As you may know, Turkey faces a referendum that will strengthen the power of the president, effectively weakening the country’s parliamentary system and the government’s checks and balances. President Erdoğan, now in his fourteenth year in office, could remain in power another 13 years. He has already used the coup attempt as reason to close down liberal newspapers and television stations and jail hundreds of military and education personnel. He has unabashedly used government funds to promote his move toward dictatorship for Turkey. Frightening.
Here’s the news from my friends on the inside:
No! No! A Thousand Times No!
The cruise missile attack by the Trump administration on a Syrian army base this week, in addition to further delaying an end to the slaughter and destruction in our neighbor Syria, has added another layer of anxiety here in Turkey as we head toward next Sunday’s referendum. The attack has put more wind in the sails of our President, who has been militating for the overthrow of the Syrian government since 2011.
We suspect that our readers by this time have heard about as much as they can take about the Turkish referendum. The authors of this newsletter have certainly had enough and can’t wait for the campaign to be over. Fortunately for our sanity all campaigning has been banned during the coming week leading up to the vote. We’ve been suffering from a form of political bi-polar disorder – one day hopeful, next day down in the dumps. So we will not belabor the point. Our final appraisal is this: Should ‘Yes’ win, the results can have no legitimacy in the eyes of any impartial observer. Why?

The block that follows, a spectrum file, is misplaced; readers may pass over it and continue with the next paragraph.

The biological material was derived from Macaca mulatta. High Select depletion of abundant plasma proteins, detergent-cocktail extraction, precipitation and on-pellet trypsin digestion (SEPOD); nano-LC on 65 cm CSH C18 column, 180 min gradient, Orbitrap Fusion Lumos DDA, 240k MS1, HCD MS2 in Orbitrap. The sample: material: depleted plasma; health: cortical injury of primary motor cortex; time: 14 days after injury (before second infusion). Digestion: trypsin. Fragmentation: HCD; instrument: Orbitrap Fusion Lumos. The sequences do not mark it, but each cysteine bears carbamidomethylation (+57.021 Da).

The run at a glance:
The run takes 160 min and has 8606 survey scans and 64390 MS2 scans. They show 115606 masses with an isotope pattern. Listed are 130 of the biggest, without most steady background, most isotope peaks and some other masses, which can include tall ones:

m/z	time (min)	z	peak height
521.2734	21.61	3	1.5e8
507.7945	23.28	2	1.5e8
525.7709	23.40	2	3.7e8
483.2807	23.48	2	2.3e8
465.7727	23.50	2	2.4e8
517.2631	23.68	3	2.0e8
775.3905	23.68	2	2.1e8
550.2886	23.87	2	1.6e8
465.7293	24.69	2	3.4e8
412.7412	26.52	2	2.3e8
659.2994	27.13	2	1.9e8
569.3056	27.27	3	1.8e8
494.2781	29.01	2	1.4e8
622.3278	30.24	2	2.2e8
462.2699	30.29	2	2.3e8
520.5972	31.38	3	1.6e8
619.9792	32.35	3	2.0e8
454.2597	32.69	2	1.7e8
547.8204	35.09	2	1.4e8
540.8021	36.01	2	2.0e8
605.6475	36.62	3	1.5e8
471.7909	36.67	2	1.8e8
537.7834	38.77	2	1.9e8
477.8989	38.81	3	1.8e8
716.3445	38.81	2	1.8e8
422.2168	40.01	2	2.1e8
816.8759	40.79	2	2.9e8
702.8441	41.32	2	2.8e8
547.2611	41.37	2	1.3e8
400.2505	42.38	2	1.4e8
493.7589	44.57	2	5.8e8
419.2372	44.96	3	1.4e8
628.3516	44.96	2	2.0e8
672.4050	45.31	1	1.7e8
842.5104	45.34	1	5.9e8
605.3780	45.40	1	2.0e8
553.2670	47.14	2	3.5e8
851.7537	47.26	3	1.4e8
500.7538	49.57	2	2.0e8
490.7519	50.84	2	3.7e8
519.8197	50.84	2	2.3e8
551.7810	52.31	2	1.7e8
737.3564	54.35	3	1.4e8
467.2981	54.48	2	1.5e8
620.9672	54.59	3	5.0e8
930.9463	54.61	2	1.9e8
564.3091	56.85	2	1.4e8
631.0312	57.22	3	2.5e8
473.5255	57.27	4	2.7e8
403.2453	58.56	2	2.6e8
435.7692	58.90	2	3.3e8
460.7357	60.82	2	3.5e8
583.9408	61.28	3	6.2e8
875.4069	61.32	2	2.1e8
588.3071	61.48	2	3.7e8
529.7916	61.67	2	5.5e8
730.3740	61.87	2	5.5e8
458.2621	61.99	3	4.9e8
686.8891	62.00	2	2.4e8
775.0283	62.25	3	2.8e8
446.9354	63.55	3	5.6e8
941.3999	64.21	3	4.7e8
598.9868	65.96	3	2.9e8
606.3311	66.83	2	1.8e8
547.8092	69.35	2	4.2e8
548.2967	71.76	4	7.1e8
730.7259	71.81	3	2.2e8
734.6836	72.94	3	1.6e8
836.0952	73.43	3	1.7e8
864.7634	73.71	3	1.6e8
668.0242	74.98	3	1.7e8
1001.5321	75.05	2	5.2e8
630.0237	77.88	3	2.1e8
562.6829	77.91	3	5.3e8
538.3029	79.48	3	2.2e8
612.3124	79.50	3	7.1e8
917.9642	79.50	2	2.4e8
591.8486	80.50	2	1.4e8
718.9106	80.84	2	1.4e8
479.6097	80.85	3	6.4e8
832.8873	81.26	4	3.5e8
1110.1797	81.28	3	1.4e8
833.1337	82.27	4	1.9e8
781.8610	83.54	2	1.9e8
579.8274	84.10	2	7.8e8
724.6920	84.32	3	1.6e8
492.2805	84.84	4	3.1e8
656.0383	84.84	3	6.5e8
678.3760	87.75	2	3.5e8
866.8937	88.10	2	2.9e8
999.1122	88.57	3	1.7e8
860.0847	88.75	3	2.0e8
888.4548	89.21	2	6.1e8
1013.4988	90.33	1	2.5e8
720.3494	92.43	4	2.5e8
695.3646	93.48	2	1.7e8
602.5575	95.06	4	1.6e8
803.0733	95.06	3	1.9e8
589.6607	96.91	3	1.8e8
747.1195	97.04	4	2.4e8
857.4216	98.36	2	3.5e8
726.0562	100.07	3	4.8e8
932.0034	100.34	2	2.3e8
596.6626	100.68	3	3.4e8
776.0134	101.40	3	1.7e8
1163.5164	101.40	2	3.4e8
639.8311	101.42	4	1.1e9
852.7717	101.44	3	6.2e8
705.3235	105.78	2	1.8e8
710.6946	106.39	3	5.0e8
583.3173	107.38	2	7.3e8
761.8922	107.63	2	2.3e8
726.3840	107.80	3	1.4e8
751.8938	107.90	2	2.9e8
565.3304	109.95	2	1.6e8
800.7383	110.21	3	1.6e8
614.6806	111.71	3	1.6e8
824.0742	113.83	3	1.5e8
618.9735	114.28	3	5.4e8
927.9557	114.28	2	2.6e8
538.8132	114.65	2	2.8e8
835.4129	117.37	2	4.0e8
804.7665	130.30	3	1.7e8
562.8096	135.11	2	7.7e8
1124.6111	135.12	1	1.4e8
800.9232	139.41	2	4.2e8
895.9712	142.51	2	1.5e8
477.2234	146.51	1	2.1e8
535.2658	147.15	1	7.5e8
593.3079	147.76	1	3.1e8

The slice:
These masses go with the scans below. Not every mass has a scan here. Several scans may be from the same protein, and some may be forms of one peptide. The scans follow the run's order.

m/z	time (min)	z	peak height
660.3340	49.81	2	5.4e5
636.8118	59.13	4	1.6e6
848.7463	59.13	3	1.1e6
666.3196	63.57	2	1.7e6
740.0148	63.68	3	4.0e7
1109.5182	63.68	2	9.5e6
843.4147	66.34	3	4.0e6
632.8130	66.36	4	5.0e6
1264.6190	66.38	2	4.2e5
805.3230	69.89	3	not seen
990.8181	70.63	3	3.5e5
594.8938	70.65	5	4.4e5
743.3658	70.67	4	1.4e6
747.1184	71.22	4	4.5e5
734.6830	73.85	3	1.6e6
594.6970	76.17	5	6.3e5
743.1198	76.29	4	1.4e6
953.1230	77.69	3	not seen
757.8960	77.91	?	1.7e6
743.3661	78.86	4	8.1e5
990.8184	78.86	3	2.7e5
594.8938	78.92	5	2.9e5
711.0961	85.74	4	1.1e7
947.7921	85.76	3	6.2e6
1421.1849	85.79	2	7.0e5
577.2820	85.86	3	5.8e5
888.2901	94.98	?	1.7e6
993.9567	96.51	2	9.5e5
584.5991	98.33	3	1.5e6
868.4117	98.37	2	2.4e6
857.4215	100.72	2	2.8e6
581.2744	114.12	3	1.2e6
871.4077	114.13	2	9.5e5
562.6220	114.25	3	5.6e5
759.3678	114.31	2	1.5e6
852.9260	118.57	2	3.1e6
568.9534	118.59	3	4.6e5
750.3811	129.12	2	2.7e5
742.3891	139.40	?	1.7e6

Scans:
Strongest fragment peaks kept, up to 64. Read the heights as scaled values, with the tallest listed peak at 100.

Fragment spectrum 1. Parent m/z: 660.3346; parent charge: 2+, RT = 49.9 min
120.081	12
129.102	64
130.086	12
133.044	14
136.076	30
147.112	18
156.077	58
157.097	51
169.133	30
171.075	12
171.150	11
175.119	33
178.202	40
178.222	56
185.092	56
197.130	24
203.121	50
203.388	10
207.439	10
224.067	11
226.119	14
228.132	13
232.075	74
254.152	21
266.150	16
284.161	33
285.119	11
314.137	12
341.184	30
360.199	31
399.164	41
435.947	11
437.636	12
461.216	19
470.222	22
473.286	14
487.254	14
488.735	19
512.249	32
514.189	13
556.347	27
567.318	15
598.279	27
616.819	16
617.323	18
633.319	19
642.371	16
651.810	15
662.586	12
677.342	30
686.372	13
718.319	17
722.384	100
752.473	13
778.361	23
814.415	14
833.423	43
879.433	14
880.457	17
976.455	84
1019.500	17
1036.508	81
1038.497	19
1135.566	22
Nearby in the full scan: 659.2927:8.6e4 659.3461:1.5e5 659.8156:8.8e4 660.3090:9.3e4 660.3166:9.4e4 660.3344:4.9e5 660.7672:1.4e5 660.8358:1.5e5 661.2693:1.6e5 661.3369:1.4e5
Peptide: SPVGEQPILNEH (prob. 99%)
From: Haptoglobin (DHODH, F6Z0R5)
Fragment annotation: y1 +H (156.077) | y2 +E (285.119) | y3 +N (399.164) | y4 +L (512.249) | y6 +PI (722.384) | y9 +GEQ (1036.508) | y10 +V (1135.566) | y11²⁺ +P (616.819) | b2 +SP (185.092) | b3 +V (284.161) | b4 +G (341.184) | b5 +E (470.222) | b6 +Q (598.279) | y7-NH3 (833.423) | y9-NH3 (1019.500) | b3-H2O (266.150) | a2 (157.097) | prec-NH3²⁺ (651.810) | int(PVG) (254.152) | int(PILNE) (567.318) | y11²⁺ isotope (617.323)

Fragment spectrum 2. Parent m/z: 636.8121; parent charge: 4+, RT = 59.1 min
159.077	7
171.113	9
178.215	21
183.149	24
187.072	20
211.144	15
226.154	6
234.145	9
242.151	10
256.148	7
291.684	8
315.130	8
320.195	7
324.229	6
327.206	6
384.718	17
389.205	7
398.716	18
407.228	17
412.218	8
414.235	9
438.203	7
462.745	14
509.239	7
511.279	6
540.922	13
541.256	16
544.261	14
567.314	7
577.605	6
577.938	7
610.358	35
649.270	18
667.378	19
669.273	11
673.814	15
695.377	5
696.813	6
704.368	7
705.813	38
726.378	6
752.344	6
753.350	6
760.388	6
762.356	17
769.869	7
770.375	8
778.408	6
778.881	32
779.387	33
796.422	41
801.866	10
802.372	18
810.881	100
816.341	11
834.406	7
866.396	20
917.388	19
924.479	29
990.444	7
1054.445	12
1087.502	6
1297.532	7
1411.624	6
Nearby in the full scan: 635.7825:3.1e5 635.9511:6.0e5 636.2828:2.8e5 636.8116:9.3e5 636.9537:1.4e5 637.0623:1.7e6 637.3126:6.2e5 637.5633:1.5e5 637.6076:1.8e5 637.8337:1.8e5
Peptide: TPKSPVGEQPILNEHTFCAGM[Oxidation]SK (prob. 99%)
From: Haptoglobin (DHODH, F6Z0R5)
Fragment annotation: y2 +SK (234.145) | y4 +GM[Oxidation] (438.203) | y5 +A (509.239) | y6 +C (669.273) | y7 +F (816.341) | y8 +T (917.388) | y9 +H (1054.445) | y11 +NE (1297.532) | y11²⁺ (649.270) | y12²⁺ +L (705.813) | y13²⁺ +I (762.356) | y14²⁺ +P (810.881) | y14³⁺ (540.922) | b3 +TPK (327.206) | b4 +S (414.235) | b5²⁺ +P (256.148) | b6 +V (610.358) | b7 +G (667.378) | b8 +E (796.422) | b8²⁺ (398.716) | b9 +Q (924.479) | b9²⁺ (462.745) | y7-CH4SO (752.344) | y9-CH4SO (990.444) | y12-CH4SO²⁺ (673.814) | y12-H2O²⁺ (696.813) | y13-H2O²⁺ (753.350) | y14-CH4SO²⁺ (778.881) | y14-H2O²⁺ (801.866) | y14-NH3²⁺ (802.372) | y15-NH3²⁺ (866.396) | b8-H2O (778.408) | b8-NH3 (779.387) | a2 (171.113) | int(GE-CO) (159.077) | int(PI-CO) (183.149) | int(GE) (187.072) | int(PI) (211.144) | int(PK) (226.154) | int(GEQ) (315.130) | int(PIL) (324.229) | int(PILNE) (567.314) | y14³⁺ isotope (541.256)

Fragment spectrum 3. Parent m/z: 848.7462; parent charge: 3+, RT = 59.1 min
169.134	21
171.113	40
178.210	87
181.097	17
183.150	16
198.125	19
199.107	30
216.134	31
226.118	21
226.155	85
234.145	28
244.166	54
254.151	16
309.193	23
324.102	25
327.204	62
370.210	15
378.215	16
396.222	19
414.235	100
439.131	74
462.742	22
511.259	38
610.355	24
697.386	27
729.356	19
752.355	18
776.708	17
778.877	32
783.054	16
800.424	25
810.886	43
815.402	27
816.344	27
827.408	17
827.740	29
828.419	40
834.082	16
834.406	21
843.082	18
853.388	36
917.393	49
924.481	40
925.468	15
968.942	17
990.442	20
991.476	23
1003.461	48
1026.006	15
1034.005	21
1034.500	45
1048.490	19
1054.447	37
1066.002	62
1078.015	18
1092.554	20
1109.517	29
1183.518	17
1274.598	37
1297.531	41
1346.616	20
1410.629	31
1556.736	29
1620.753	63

1. The referendum is being conducted while Turkey is being ruled under a State of Emergency, giving authorities limitless powers to intimidate and crack down on free speech, the media and the right to assembly.
2. The third largest party in Parliament, the Kurdish-based HDP is under severe attack, its leadership in jail, and the municipalities it administered seized and placed under receivership. Even their ‘No’ campaign song in Kurdish has been banned. (Probably because it’s cute and catchy, anathema to most Turkish politicians. Plus, you don’t need to know Kurdish to get the message.)
3. The President and Prime Minister have unabashedly used the resources of the state, paid for by the taxpayers, to campaign for the ‘Yes’ vote.
4. The media, and especially the TV networks, have shamelessly favored the ‘Yes’ campaign in their news coverage, and this in a country that has the highest level of TV viewing in the world.
5. Thug attacks on ‘No’ proponents and their meetings have placed serious restraints on the ability of the naysayers to campaign. No wonder so many people say they are undecided in poll surveys.
6. And finally, the yea-saying government has total control over the entire referendum process, including ballot counting and handling of any challenge to the results that might arise.
In spite of the ‘Yes’ campaign’s apparent total dominance, most opinion polls say it’s still too close to call. Whatever the official results on April 17th, Turkey will remain a deeply divided country with an uncertain future. However, should a ‘No’ vote prevail against all odds, it would mean a humiliating defeat for those who have been curtailing the most basic democratic rights and closing down political space for those struggling for social justice.
We say No! No! A thousand times No! in the referendum and No! to the continuation of the war in Syria.
* * *
As a follow up to our ‘Turkish Hairlines’ newsletter posting, we can’t hold ourselves back from reporting that the Turkish President, during a ‘Yes’ campaign rally at the presidential palace entitled “‘Yes’, of course, for a beautiful Turkey”, signed a decree under the State of Emergency (!) authorizing beauticians at beauty salons to do laser hair removal. This is an extremely popular procedure among Turkish women which was formerly restricted, for safety and health reasons, to dermatologists in government-approved hospitals and clinics. Was this an indication of the kind of Presidential decrees we can expect if ‘Yes’ prevails on April 16? Another reason to vote ‘No’.